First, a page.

I’ve known this story for years, of course. I grew up with it. I remember the special treatment my brother got every year when he had to go through the annoyance of a week-long urine test, to make sure there were no stray cancer cells in his system. As a child, I didn’t really get the ramifications of this annual test, but you can imagine the anxiety and fear if must have provoked in my parents.
This story has always just been another part of my family legend. Like the story of how my parents met. Or how the German shepherd they got as a puppy long before we were born used to guard our bassinets.
It wasn’t until Friday, though, that the ripples of this particular part of my family history on my current life started to make sense.
Defogging the window
Let me be clear: my parents left no doubt how much they loved me, and how wonderful, talented and smart they thought I was. Why, then, did I never feel enough? It’s always left me mystified.
Why the desperation to be extraordinary, amazing, The Best, perfect? Why do I, even now, decades later, after years of therapy and co-counseling, feel this constant urgency to prove myself? To do everything to the nth degree? Why the irrational fear that if I don’t, I’ll be left unnoticed, unappreciated, forgotten? That somehow, unless I do extraordinary things – kinda like all the time – I don’t matter?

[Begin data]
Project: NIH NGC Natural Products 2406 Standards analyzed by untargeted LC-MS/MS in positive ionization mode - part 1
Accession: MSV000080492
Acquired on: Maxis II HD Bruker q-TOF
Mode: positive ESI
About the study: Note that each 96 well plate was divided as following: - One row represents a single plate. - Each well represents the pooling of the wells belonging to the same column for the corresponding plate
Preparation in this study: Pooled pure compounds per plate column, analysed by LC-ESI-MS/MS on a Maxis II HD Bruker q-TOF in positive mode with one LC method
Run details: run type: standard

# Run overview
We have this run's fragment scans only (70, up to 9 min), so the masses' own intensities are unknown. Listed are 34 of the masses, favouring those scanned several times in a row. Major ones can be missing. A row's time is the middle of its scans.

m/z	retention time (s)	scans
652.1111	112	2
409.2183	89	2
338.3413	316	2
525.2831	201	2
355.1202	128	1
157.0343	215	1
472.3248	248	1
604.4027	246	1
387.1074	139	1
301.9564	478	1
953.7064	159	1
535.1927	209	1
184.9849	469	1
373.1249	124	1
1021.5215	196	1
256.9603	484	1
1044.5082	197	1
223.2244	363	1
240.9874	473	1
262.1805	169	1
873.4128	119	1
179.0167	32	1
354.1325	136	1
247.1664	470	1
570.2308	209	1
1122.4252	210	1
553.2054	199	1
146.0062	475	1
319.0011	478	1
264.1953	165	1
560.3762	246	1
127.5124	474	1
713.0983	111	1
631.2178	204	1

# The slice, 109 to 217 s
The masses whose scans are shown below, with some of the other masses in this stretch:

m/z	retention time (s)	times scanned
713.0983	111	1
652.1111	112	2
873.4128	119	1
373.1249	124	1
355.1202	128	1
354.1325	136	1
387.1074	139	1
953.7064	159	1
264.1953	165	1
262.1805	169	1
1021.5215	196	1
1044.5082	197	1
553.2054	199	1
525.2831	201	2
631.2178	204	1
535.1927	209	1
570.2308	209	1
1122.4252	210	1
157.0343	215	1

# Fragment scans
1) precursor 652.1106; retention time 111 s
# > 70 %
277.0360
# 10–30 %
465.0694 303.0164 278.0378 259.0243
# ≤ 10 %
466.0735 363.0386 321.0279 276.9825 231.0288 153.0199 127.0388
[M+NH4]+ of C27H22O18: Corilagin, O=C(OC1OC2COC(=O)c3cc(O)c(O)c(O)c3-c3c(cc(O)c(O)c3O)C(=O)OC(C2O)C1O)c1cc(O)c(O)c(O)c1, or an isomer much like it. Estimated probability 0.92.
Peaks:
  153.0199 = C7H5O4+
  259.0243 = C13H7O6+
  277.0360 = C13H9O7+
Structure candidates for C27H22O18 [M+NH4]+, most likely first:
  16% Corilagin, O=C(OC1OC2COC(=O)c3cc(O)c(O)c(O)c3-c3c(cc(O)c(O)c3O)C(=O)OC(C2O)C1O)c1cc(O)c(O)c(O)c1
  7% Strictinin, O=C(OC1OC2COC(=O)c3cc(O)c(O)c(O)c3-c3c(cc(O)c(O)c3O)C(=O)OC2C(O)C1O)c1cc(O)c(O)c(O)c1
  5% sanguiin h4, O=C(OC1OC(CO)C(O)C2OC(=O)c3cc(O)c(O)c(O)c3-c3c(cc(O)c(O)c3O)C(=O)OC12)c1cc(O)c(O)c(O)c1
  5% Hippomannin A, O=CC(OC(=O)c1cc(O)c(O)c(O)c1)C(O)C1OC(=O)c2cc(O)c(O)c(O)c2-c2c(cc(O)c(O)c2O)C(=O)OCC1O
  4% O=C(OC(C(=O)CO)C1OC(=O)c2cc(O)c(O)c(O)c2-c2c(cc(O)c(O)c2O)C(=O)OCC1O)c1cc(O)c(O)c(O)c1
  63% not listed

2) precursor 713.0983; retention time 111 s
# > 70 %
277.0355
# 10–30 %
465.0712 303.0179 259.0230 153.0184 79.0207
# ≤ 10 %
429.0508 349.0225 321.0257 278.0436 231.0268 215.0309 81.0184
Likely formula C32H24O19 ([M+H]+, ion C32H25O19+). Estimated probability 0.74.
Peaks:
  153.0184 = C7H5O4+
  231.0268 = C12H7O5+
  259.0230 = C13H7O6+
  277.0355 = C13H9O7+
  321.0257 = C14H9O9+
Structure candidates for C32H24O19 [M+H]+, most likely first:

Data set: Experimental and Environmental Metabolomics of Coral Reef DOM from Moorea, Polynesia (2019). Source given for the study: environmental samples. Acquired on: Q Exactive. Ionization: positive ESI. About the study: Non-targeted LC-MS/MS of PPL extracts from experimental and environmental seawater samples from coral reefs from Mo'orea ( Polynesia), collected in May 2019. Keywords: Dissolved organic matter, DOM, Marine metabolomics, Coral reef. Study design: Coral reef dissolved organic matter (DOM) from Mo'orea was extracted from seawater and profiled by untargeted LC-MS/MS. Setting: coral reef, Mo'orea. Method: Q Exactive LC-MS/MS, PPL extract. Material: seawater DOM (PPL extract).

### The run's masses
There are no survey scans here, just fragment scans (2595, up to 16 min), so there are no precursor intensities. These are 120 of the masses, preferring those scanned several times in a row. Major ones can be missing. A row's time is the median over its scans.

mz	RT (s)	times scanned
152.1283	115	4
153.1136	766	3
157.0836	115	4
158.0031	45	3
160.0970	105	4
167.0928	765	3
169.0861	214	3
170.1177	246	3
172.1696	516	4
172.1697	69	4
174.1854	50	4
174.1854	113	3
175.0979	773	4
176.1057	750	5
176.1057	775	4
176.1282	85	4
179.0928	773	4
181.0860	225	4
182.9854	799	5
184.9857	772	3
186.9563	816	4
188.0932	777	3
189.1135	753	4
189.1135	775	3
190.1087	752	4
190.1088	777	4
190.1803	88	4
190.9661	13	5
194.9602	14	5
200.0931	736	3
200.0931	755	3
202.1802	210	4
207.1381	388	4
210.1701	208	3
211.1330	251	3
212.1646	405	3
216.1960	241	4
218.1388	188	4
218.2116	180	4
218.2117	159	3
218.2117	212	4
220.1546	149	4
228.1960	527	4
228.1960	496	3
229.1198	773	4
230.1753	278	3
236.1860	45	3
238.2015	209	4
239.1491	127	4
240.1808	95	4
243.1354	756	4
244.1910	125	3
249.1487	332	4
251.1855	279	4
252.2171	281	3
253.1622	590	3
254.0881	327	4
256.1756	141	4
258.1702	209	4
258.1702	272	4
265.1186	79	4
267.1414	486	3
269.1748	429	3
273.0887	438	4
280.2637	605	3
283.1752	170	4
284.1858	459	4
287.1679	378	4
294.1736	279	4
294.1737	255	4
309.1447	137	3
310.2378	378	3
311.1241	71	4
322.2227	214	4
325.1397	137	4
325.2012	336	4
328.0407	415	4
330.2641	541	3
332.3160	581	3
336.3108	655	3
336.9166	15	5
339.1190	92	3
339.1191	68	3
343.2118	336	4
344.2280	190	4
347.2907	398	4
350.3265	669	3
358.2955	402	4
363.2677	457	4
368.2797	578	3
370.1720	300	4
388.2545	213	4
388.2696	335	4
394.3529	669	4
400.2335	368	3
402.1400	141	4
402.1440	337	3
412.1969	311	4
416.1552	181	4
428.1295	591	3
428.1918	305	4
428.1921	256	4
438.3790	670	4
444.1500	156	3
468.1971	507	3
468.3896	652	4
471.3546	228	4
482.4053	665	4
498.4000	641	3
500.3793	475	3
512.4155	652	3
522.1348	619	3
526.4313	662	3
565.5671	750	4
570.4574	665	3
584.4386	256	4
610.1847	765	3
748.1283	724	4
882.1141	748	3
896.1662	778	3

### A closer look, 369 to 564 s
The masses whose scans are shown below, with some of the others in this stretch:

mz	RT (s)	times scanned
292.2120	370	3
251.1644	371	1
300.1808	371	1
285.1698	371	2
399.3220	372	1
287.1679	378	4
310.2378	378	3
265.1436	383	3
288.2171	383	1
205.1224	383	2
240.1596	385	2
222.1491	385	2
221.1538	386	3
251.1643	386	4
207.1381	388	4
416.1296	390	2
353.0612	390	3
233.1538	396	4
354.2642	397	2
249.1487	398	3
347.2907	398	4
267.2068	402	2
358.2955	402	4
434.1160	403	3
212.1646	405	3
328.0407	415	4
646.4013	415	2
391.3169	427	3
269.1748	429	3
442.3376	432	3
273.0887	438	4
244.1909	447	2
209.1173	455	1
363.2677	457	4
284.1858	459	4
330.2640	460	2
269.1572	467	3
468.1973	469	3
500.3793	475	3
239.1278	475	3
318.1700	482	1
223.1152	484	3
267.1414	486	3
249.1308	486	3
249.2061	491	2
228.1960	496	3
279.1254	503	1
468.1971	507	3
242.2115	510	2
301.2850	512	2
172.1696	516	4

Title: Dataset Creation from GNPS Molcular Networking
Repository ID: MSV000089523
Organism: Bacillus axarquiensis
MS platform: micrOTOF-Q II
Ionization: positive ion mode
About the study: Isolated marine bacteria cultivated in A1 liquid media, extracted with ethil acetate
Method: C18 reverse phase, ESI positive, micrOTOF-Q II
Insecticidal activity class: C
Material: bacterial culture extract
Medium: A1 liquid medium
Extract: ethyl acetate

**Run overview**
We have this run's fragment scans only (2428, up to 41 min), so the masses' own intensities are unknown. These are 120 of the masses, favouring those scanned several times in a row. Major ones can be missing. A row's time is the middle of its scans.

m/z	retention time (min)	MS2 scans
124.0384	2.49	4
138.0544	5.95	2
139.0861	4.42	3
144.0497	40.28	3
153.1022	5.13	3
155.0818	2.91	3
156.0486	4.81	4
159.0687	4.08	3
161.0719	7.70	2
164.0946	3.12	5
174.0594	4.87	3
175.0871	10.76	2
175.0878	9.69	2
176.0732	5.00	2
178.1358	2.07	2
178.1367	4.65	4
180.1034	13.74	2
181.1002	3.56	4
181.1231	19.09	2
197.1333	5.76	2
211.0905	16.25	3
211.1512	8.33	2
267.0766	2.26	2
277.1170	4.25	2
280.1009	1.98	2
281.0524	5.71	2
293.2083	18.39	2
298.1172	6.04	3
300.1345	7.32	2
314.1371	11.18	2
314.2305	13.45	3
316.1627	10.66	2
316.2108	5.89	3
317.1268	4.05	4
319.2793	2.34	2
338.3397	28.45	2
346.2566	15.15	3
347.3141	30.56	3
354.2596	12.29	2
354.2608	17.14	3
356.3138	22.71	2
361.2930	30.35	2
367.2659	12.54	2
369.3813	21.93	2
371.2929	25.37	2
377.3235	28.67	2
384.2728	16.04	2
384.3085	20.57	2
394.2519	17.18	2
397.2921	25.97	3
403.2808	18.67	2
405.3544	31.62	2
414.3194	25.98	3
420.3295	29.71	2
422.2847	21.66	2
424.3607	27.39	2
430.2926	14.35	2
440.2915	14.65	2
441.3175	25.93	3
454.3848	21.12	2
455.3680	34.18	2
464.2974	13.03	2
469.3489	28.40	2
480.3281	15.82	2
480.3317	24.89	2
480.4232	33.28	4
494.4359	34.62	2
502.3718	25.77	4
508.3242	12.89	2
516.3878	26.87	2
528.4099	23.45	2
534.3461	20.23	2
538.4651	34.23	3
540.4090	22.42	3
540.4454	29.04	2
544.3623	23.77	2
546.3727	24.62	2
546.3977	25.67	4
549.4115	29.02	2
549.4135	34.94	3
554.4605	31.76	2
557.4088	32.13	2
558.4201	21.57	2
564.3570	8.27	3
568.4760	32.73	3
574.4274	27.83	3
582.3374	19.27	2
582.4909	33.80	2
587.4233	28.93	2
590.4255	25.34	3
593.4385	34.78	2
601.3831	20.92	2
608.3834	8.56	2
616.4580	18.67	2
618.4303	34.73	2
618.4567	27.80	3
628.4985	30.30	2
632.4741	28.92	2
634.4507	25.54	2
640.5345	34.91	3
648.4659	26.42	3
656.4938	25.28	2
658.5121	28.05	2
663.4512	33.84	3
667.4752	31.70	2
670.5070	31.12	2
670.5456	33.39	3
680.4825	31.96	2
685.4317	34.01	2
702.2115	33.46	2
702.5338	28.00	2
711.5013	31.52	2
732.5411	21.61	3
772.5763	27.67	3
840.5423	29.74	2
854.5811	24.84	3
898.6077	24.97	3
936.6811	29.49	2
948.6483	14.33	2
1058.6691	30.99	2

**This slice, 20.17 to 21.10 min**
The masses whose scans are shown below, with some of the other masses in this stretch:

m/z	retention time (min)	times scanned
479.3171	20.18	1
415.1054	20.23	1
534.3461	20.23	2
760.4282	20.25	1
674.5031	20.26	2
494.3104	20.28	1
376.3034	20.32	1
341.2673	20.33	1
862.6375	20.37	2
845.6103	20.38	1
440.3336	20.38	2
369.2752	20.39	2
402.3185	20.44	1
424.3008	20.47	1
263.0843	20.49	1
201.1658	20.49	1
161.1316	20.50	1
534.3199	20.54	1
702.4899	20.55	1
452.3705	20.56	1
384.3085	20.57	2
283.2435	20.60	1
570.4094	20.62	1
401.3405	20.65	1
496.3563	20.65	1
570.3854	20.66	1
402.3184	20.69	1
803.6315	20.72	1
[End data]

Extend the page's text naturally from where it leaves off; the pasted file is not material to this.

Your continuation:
It never made sense to me.
On Friday, my wonderful life coach, Susan, used an NLP exercise to help uncover the mystery. Certainly, part of my pattern can be explained by birth order. Second children tend to feel “less than” their older siblings, who can of course do more than they can, by virtue of human development. And they’re usually allowed to do more too: they can stay up later, play different kinds of games that the baby doesn’t get to. (Especially if the older sibling is a boy!)
But in my case, of course this was amplified!
Rewriting History: an NLP exercise
Susan stood me at the center of a timeline, had me fill myself with the feeling of not-enoughness that’s plagued me all my life, then step backwards in time, to my earliest memories of feeling this way. And further back, to the time before memory.
Then off the timeline, where we watched the drama unfold, as if far below us. The young mom and dad, the baby boy, and little baby Melissa entering the scene already in play.
Some people take their feeling of not-enoughness and turn inward, hiding from the world, afraid to show themselves at all. Little baby Melissa quickly found a different survival mechanism: she learned to be a good girl. And not just that, but to be remarkable, outstanding, extraordinary.